The party decide to hide and eventually finding themselves at the mysterious Heirophant’s castle. He is the most powerful human in all of the realms and this man’s word is law. Here, Poison and her friends become embroiled in a much larger plot – one of power and politics across the realms. The Heirophant is the key to finding the way to the happily ever after part of this fairy tale.
Aaaand I’m going to stop there, because the ending of this book is just too fantastic to spoil here. There are also lots I haven’t commented on either, but the larger plot is so cleverly written that I urge you to read this yourself.
Poison: stubborn and curious about the world. She questions why her world is so miserable and why everyone accepts this. She itches to be part of something bigger. Usually in fairy tales, quest stories are centred around dashing young men, so Poison subverts that expectation.
Peppercorn: This is closer to the trapped princess character you find in many fairy tales. Living in the Bone Witch’s house, she’s part servant, part prisoner, helping to clean in exchange for keeping her life.
Anderson the cat: We don’t know much about his origins and although he doesn’t speak, he seems to understand the humans. Very reminiscent of fairy tales to have a friendly animal guide.
Aelthar: The Lord of the Phaeries and the main antagonist. Aelthar is devious, villainous and just plain bad, reflecting on the dark fairy creatures that exist in folklore. He sees humans as beneath him because they’re small and weak and powerless.
Maeb, the Bone Witch: A staple of any fairy tale is an evil witch, and add to that she is a cannibalistic one which makes her even more monstrous. This character seems like a bigger, badder version of the witch in Hansel and Gretel and is absolutely terrifying.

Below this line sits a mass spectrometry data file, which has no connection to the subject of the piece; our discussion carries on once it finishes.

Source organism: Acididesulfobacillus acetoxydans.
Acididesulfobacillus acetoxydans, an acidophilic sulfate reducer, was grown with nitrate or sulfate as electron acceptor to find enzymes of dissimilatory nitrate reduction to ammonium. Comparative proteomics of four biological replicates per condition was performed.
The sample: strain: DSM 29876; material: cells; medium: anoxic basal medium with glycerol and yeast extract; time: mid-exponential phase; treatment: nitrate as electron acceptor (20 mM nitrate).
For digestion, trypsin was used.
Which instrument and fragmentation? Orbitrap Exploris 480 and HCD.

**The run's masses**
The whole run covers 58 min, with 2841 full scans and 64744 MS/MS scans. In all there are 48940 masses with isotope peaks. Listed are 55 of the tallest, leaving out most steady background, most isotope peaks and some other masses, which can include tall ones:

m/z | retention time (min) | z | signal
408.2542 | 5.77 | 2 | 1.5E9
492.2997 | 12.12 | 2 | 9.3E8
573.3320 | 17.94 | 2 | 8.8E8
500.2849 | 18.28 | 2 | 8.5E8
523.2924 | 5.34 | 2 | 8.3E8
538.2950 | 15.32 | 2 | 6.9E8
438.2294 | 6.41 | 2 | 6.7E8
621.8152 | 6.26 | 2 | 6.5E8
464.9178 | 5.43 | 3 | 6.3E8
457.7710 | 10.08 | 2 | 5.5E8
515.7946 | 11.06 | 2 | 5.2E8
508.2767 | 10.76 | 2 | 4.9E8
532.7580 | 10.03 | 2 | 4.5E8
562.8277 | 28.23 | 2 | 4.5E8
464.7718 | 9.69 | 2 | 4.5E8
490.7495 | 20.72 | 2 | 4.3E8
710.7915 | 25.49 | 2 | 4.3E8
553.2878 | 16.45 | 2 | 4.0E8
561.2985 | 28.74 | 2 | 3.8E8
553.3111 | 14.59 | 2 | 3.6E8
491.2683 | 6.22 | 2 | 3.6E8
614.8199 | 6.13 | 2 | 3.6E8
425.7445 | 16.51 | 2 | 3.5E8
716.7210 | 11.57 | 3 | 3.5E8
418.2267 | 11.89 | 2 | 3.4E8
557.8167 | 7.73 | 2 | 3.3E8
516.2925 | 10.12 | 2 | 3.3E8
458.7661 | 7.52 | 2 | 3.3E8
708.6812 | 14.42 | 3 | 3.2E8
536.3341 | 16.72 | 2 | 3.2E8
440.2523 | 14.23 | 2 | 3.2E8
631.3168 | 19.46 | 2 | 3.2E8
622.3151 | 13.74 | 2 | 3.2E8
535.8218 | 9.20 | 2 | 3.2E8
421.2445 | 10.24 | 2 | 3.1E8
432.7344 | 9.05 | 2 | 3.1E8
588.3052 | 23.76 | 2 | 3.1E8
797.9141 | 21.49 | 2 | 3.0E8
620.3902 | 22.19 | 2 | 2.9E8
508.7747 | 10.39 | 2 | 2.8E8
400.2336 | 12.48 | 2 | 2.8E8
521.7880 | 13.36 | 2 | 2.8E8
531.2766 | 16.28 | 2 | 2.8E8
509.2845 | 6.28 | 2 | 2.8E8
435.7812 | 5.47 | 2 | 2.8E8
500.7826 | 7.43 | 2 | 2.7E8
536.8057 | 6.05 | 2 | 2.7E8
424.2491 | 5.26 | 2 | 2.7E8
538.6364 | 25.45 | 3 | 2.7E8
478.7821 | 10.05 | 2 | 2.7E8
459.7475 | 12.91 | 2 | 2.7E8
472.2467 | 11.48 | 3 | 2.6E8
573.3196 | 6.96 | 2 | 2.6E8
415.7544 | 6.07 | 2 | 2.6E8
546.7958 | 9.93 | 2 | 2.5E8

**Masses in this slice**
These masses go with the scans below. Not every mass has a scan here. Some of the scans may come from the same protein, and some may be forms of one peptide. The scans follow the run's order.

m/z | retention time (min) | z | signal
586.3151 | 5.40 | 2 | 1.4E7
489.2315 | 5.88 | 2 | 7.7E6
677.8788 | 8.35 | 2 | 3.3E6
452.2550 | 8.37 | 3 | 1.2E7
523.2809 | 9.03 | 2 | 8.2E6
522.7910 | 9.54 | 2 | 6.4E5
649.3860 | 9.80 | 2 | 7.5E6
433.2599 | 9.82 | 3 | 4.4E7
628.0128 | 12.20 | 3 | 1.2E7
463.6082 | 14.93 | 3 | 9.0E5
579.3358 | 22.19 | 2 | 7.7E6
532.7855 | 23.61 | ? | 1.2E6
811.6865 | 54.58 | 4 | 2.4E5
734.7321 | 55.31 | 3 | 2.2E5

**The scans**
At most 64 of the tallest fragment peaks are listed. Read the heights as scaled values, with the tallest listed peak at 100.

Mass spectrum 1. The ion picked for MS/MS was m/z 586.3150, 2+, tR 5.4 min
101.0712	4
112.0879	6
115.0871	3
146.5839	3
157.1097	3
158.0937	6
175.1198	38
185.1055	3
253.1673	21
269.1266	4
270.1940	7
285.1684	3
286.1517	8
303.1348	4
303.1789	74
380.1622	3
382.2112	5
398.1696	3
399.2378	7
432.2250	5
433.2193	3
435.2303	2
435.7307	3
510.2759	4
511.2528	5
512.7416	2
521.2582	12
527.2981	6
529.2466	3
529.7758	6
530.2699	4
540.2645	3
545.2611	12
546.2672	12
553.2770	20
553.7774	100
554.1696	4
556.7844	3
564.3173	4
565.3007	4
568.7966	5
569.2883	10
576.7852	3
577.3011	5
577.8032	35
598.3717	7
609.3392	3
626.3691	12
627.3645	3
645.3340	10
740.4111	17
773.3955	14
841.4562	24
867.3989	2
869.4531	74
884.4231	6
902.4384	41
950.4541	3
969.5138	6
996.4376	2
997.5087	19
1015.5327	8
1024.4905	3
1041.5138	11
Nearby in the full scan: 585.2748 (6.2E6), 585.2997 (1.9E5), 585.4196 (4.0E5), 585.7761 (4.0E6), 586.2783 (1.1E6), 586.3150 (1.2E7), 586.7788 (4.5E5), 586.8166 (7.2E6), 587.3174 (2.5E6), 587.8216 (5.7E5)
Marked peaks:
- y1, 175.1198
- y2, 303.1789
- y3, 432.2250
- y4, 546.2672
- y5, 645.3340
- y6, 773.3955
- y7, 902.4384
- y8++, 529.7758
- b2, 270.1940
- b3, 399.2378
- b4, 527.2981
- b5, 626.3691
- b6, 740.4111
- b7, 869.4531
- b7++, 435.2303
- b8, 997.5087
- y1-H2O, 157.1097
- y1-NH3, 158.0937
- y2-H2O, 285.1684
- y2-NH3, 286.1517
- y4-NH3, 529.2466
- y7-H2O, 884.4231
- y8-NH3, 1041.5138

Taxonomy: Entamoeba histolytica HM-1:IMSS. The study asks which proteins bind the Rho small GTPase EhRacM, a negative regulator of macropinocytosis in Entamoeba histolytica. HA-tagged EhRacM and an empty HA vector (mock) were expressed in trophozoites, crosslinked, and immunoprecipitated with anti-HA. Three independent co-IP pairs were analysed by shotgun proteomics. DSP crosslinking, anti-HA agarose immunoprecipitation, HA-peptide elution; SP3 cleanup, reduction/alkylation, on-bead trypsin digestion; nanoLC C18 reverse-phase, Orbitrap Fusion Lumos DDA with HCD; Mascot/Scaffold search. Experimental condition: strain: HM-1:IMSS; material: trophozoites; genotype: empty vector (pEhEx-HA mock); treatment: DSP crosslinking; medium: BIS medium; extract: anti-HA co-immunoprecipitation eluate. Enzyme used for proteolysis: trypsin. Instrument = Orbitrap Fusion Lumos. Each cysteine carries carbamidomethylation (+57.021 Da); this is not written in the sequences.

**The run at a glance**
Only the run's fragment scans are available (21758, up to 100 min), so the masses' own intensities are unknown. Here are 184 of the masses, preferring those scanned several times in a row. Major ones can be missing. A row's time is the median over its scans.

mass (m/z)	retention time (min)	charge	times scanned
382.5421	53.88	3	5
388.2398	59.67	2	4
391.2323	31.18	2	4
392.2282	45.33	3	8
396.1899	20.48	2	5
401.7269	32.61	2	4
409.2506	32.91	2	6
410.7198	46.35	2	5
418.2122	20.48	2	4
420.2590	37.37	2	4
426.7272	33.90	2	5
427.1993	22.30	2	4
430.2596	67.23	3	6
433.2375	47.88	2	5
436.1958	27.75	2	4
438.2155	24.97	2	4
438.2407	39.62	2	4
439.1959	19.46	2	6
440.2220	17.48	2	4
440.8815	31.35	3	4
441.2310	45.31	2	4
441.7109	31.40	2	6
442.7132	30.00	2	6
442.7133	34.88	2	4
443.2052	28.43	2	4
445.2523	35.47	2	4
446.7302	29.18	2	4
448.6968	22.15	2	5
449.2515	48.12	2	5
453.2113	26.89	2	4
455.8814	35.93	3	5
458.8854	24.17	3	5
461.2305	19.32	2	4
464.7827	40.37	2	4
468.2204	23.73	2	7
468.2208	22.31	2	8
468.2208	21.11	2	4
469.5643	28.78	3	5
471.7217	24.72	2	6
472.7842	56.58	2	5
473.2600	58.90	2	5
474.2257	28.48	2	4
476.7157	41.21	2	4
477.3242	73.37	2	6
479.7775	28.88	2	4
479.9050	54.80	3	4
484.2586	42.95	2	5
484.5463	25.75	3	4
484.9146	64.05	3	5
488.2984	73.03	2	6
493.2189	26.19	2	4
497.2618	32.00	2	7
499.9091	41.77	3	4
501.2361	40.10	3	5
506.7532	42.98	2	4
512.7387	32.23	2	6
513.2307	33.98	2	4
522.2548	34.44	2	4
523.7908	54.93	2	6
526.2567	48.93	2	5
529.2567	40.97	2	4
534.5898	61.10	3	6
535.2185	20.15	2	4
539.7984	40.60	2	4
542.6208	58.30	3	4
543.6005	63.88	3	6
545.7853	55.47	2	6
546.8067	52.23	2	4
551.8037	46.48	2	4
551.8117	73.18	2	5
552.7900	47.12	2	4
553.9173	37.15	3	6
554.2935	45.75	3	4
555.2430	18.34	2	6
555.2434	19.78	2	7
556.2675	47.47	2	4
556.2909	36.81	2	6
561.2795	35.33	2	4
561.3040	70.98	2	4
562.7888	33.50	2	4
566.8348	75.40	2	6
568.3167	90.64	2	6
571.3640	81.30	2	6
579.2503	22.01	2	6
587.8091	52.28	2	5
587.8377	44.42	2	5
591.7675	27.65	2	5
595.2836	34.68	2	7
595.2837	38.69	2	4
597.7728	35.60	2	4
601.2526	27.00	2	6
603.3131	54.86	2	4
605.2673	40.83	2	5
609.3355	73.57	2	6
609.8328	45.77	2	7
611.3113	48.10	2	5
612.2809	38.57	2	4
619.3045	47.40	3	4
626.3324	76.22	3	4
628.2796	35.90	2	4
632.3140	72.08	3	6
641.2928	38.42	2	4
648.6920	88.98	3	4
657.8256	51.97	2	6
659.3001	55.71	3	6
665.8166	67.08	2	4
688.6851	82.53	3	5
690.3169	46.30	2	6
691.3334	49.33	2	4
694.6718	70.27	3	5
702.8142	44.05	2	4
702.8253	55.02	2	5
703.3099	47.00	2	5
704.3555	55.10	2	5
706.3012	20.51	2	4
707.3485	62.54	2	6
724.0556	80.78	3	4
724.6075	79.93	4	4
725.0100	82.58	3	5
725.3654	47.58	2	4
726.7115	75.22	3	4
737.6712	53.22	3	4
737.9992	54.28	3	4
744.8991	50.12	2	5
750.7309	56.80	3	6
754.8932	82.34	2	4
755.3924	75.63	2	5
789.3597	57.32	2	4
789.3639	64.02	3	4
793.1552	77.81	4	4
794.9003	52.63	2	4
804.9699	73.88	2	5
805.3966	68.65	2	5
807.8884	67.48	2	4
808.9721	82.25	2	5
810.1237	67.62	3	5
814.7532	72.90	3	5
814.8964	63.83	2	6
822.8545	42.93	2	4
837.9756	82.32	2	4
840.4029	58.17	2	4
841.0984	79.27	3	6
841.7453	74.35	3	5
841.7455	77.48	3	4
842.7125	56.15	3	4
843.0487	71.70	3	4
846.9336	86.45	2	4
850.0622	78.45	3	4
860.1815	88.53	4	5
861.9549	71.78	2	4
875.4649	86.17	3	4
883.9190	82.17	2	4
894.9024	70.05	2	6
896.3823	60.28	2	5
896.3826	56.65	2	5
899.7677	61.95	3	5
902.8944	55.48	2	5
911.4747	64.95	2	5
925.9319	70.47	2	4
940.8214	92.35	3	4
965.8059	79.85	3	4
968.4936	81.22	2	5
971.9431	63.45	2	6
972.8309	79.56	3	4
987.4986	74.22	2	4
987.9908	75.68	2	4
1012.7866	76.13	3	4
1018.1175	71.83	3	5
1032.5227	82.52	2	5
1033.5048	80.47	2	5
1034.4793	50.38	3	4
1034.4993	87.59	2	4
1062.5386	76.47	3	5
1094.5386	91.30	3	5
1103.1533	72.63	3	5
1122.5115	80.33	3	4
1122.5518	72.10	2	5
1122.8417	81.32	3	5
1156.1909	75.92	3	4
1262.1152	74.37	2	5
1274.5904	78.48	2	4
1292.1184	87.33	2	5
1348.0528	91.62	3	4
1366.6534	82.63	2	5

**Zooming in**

Passing places: the witch bone’s house is a passing place, that allows the traveller to move between the human realm and the phaerie realm. It’s proportions are all off, the nights are longer here and the witch has decorated the house with the skulls of her previous victims (a la Baba Yaga, classic cannibalistic decor).
Asinastra’s Dagger: A weapon belonging to the lady of the webs, Asinastra, who rules over the spider realm. I like how creative this weapon is and reflective of the spider-queen who owns it: a two-pronged dagger, it drains the victim of its blood after they have been stabbed.
The Great Library: I love libraries; this is news to no one. But this fictional library, located in the Heirophant’s castle is extra special because it holds your story in it. Antiquarians record what happens to individuals and the ink appears once the story is finished. The books then reside in the Great Library.
Happily Ever After?
So, this is definitely not a traditional walking into the sunset ending. There’s no romance plot, no royal wedding so, despite borrowing from folklore and fairy tales, it’s decidedly not a fairy tale ending. Having said that, the ending is absolutely perfect for this story and, like much of the tale, subverts expectations. It also has an excellent twist.